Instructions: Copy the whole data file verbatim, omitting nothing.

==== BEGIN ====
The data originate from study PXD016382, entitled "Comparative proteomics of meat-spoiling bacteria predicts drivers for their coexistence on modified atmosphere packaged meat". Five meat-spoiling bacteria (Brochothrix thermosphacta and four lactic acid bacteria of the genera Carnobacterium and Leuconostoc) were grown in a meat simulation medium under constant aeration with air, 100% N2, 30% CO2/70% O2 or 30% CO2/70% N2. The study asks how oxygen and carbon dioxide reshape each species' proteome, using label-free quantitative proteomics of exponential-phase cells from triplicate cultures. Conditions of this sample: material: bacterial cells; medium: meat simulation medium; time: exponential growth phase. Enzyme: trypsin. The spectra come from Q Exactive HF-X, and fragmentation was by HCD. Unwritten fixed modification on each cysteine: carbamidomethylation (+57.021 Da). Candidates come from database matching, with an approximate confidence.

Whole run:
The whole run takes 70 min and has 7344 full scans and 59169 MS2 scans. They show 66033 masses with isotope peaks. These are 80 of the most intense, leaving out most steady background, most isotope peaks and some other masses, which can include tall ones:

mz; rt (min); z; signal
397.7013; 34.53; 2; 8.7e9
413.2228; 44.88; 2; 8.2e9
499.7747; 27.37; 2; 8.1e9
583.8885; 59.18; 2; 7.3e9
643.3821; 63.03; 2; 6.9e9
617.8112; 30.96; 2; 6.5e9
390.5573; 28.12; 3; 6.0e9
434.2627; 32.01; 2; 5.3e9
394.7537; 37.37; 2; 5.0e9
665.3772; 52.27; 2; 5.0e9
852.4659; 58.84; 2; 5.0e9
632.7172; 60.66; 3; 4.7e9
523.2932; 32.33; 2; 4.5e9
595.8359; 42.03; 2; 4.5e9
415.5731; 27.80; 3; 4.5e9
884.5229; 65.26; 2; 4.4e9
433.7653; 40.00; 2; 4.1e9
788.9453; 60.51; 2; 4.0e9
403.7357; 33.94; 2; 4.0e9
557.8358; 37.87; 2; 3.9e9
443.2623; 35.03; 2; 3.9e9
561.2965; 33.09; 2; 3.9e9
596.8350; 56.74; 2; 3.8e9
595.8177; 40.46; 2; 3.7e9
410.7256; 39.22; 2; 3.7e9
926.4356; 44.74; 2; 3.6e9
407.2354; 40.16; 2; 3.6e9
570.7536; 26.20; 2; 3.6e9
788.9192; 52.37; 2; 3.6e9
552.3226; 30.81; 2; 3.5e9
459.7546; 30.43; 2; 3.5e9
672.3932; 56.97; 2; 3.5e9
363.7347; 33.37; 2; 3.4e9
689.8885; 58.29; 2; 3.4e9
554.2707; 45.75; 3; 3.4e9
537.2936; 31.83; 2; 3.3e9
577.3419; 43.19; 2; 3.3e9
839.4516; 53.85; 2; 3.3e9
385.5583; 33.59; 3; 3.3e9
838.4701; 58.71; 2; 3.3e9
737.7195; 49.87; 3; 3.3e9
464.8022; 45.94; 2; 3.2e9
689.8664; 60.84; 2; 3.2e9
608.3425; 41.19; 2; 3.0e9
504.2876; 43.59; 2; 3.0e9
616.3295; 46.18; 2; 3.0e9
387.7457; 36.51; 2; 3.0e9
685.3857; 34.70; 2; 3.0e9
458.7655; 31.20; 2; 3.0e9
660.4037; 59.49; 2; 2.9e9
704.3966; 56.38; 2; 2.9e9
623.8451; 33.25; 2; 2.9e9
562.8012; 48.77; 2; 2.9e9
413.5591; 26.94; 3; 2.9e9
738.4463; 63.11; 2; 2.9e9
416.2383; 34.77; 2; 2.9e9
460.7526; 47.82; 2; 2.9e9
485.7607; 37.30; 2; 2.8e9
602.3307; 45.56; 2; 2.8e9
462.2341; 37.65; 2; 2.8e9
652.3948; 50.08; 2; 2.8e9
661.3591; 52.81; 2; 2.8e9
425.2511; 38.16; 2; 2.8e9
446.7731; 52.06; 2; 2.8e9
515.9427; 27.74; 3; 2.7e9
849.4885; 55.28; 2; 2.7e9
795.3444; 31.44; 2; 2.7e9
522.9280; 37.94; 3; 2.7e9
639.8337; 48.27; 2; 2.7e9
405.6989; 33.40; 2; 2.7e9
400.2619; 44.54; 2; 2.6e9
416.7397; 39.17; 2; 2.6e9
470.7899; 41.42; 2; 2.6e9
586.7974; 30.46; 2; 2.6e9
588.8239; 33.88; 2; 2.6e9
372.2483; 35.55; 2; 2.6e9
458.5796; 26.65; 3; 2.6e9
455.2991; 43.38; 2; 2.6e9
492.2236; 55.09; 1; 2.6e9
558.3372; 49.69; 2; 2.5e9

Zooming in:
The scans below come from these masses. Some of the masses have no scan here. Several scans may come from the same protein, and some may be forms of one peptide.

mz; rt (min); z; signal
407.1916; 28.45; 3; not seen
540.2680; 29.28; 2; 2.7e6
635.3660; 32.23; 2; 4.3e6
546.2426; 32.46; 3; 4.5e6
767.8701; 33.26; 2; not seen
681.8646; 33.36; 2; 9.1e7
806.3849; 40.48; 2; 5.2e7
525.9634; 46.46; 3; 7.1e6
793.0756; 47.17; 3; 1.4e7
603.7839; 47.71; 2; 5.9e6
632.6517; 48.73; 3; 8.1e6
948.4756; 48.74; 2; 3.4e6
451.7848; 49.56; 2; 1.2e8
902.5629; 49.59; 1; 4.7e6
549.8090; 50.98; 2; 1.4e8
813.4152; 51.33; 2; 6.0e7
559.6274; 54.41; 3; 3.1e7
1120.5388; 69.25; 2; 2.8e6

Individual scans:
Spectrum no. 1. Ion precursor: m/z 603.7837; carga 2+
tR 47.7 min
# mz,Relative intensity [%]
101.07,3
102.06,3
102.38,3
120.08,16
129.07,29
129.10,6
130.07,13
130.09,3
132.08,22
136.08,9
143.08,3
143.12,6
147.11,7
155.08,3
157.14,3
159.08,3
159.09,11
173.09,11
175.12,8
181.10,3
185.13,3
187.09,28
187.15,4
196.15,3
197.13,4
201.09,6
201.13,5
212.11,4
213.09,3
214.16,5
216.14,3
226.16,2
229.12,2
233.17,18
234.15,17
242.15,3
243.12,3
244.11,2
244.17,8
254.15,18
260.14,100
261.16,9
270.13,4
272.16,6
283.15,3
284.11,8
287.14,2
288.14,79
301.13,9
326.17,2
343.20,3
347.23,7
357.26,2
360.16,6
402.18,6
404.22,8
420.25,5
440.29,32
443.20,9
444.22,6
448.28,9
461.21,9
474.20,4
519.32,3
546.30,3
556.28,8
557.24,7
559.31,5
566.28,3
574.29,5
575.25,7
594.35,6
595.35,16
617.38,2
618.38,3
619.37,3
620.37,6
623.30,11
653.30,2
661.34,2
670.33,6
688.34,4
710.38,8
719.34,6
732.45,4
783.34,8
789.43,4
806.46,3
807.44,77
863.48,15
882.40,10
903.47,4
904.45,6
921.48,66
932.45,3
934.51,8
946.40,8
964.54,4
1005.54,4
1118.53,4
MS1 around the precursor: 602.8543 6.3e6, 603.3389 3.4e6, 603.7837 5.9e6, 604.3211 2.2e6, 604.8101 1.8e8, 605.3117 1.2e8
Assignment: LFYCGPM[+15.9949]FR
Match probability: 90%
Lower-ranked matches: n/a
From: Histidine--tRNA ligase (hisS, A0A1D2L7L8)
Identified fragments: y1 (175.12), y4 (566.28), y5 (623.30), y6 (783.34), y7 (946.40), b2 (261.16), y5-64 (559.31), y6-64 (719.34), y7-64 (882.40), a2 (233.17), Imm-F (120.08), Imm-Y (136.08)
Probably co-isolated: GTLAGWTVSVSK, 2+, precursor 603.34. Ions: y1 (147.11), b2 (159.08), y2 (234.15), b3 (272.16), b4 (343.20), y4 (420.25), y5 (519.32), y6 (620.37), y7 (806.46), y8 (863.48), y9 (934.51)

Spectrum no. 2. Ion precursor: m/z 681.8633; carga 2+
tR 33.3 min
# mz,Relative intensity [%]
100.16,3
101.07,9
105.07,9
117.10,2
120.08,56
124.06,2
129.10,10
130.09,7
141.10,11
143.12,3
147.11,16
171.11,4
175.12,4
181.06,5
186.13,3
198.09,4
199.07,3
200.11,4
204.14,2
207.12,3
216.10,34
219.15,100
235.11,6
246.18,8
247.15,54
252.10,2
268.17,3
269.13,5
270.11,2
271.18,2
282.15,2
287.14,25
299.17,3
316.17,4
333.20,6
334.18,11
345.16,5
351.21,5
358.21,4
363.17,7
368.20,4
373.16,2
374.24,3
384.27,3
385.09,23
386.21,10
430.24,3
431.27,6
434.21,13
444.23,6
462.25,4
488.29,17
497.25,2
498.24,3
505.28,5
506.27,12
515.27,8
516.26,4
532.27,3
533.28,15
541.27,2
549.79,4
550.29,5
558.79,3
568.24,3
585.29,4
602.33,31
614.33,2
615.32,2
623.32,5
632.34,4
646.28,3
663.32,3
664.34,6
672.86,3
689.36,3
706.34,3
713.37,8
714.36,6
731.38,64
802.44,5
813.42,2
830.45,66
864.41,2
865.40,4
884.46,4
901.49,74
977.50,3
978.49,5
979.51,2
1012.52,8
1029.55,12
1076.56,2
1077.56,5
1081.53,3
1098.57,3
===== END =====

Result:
The data originate from study PXD016382, entitled "Comparative proteomics of meat-spoiling bacteria predicts drivers for their coexistence on modified atmosphere packaged meat". Five meat-spoiling bacteria (Brochothrix thermosphacta and four lactic acid bacteria of the genera Carnobacterium and Leuconostoc) were grown in a meat simulation medium under constant aeration with air, 100% N2, 30% CO2/70% O2 or 30% CO2/70% N2. The study asks how oxygen and carbon dioxide reshape each species' proteome, using label-free quantitative proteomics of exponential-phase cells from triplicate cultures. Conditions of this sample: material: bacterial cells; medium: meat simulation medium; time: exponential growth phase. Enzyme: trypsin. The spectra come from Q Exactive HF-X, and fragmentation was by HCD. Unwritten fixed modification on each cysteine: carbamidomethylation (+57.021 Da). Candidates come from database matching, with an approximate confidence.

Whole run:
The whole run takes 70 min and has 7344 full scans and 59169 MS2 scans. They show 66033 masses with isotope peaks. These are 80 of the most intense, leaving out most steady background, most isotope peaks and some other masses, which can include tall ones:

mz; rt (min); z; signal
397.7013; 34.53; 2; 8.7e9
413.2228; 44.88; 2; 8.2e9
499.7747; 27.37; 2; 8.1e9
583.8885; 59.18; 2; 7.3e9
643.3821; 63.03; 2; 6.9e9
617.8112; 30.96; 2; 6.5e9
390.5573; 28.12; 3; 6.0e9
434.2627; 32.01; 2; 5.3e9
394.7537; 37.37; 2; 5.0e9
665.3772; 52.27; 2; 5.0e9
852.4659; 58.84; 2; 5.0e9
632.7172; 60.66; 3; 4.7e9
523.2932; 32.33; 2; 4.5e9
595.8359; 42.03; 2; 4.5e9
415.5731; 27.80; 3; 4.5e9
884.5229; 65.26; 2; 4.4e9
433.7653; 40.00; 2; 4.1e9
788.9453; 60.51; 2; 4.0e9
403.7357; 33.94; 2; 4.0e9
557.8358; 37.87; 2; 3.9e9
443.2623; 35.03; 2; 3.9e9
561.2965; 33.09; 2; 3.9e9
596.8350; 56.74; 2; 3.8e9
595.8177; 40.46; 2; 3.7e9
410.7256; 39.22; 2; 3.7e9
926.4356; 44.74; 2; 3.6e9
407.2354; 40.16; 2; 3.6e9
570.7536; 26.20; 2; 3.6e9
788.9192; 52.37; 2; 3.6e9
552.3226; 30.81; 2; 3.5e9
459.7546; 30.43; 2; 3.5e9
672.3932; 56.97; 2; 3.5e9
363.7347; 33.37; 2; 3.4e9
689.8885; 58.29; 2; 3.4e9
554.2707; 45.75; 3; 3.4e9
537.2936; 31.83; 2; 3.3e9
577.3419; 43.19; 2; 3.3e9
839.4516; 53.85; 2; 3.3e9
385.5583; 33.59; 3; 3.3e9
838.4701; 58.71; 2; 3.3e9
737.7195; 49.87; 3; 3.3e9
464.8022; 45.94; 2; 3.2e9
689.8664; 60.84; 2; 3.2e9
608.3425; 41.19; 2; 3.0e9
504.2876; 43.59; 2; 3.0e9
616.3295; 46.18; 2; 3.0e9
387.7457; 36.51; 2; 3.0e9
685.3857; 34.70; 2; 3.0e9
458.7655; 31.20; 2; 3.0e9
660.4037; 59.49; 2; 2.9e9
704.3966; 56.38; 2; 2.9e9
623.8451; 33.25; 2; 2.9e9
562.8012; 48.77; 2; 2.9e9
413.5591; 26.94; 3; 2.9e9
738.4463; 63.11; 2; 2.9e9
416.2383; 34.77; 2; 2.9e9
460.7526; 47.82; 2; 2.9e9
485.7607; 37.30; 2; 2.8e9
602.3307; 45.56; 2; 2.8e9
462.2341; 37.65; 2; 2.8e9
652.3948; 50.08; 2; 2.8e9
661.3591; 52.81; 2; 2.8e9
425.2511; 38.16; 2; 2.8e9
446.7731; 52.06; 2; 2.8e9
515.9427; 27.74; 3; 2.7e9
849.4885; 55.28; 2; 2.7e9
795.3444; 31.44; 2; 2.7e9
522.9280; 37.94; 3; 2.7e9
639.8337; 48.27; 2; 2.7e9
405.6989; 33.40; 2; 2.7e9
400.2619; 44.54; 2; 2.6e9
416.7397; 39.17; 2; 2.6e9
470.7899; 41.42; 2; 2.6e9
586.7974; 30.46; 2; 2.6e9
588.8239; 33.88; 2; 2.6e9
372.2483; 35.55; 2; 2.6e9
458.5796; 26.65; 3; 2.6e9
455.2991; 43.38; 2; 2.6e9
492.2236; 55.09; 1; 2.6e9
558.3372; 49.69; 2; 2.5e9

Zooming in:
The scans below come from these masses. Some of the masses have no scan here. Several scans may come from the same protein, and some may be forms of one peptide.

mz; rt (min); z; signal
407.1916; 28.45; 3; not seen
540.2680; 29.28; 2; 2.7e6
635.3660; 32.23; 2; 4.3e6
546.2426; 32.46; 3; 4.5e6
767.8701; 33.26; 2; not seen
681.8646; 33.36; 2; 9.1e7
806.3849; 40.48; 2; 5.2e7
525.9634; 46.46; 3; 7.1e6
793.0756; 47.17; 3; 1.4e7
603.7839; 47.71; 2; 5.9e6
632.6517; 48.73; 3; 8.1e6
948.4756; 48.74; 2; 3.4e6
451.7848; 49.56; 2; 1.2e8
902.5629; 49.59; 1; 4.7e6
549.8090; 50.98; 2; 1.4e8
813.4152; 51.33; 2; 6.0e7
559.6274; 54.41; 3; 3.1e7
1120.5388; 69.25; 2; 2.8e6

Individual scans:
Spectrum no. 1. Ion precursor: m/z 603.7837; carga 2+
tR 47.7 min
# mz,Relative intensity [%]
101.07,3
102.06,3
102.38,3
120.08,16
129.07,29
129.10,6
130.07,13
130.09,3
132.08,22
136.08,9
143.08,3
143.12,6
147.11,7
155.08,3
157.14,3
159.08,3
159.09,11
173.09,11
175.12,8
181.10,3
185.13,3
187.09,28
187.15,4
196.15,3
197.13,4
201.09,6
201.13,5
212.11,4
213.09,3
214.16,5
216.14,3
226.16,2
229.12,2
233.17,18
234.15,17
242.15,3
243.12,3
244.11,2
244.17,8
254.15,18
260.14,100
261.16,9
270.13,4
272.16,6
283.15,3
284.11,8
287.14,2
288.14,79
301.13,9
326.17,2
343.20,3
347.23,7
357.26,2
360.16,6
402.18,6
404.22,8
420.25,5
440.29,32
443.20,9
444.22,6
448.28,9
461.21,9
474.20,4
519.32,3
546.30,3
556.28,8
557.24,7
559.31,5
566.28,3
574.29,5
575.25,7
594.35,6
595.35,16
617.38,2
618.38,3
619.37,3
620.37,6
623.30,11
653.30,2
661.34,2
670.33,6
688.34,4
710.38,8
719.34,6
732.45,4
783.34,8
789.43,4
806.46,3
807.44,77
863.48,15
882.40,10
903.47,4
904.45,6
921.48,66
932.45,3
934.51,8
946.40,8
964.54,4
1005.54,4
1118.53,4
MS1 around the precursor: 602.8543 6.3e6, 603.3389 3.4e6, 603.7837 5.9e6, 604.3211 2.2e6, 604.8101 1.8e8, 605.3117 1.2e8
Assignment: LFYCGPM[+15.9949]FR
Match probability: 90%
Lower-ranked matches: n/a
From: Histidine--tRNA ligase (hisS, A0A1D2L7L8)
Identified fragments: y1 (175.12), y4 (566.28), y5 (623.30), y6 (783.34), y7 (946.40), b2 (261.16), y5-64 (559.31), y6-64 (719.34), y7-64 (882.40), a2 (233.17), Imm-F (120.08), Imm-Y (136.08)
Probably co-isolated: GTLAGWTVSVSK, 2+, precursor 603.34. Ions: y1 (147.11), b2 (159.08), y2 (234.15), b3 (272.16), b4 (343.20), y4 (420.25), y5 (519.32), y6 (620.37), y7 (806.46), y8 (863.48), y9 (934.51)

Spectrum no. 2. Ion precursor: m/z 681.8633; carga 2+
tR 33.3 min
# mz,Relative intensity [%]
100.16,3
101.07,9
105.07,9
117.10,2
120.08,56
124.06,2
129.10,10
130.09,7
141.10,11
143.12,3
147.11,16
171.11,4
175.12,4
181.06,5
186.13,3
198.09,4
199.07,3
200.11,4
204.14,2
207.12,3
216.10,34
219.15,100
235.11,6
246.18,8
247.15,54
252.10,2
268.17,3
269.13,5
270.11,2
271.18,2
282.15,2
287.14,25
299.17,3
316.17,4
333.20,6
334.18,11
345.16,5
351.21,5
358.21,4
363.17,7
368.20,4
373.16,2
374.24,3
384.27,3
385.09,23
386.21,10
430.24,3
431.27,6
434.21,13
444.23,6
462.25,4
488.29,17
497.25,2
498.24,3
505.28,5
506.27,12
515.27,8
516.26,4
532.27,3
533.28,15
541.27,2
549.79,4
550.29,5
558.79,3
568.24,3
585.29,4
602.33,31
614.33,2
615.32,2
623.32,5
632.34,4
646.28,3
663.32,3
664.34,6
672.86,3
689.36,3
706.34,3
713.37,8
714.36,6
731.38,64
802.44,5
813.42,2
830.45,66
864.41,2
865.40,4
884.46,4
901.49,74
977.50,3
978.49,5
979.51,2
1012.52,8
1029.55,12
1076.56,2
1077.56,5
1081.53,3
1098.57,3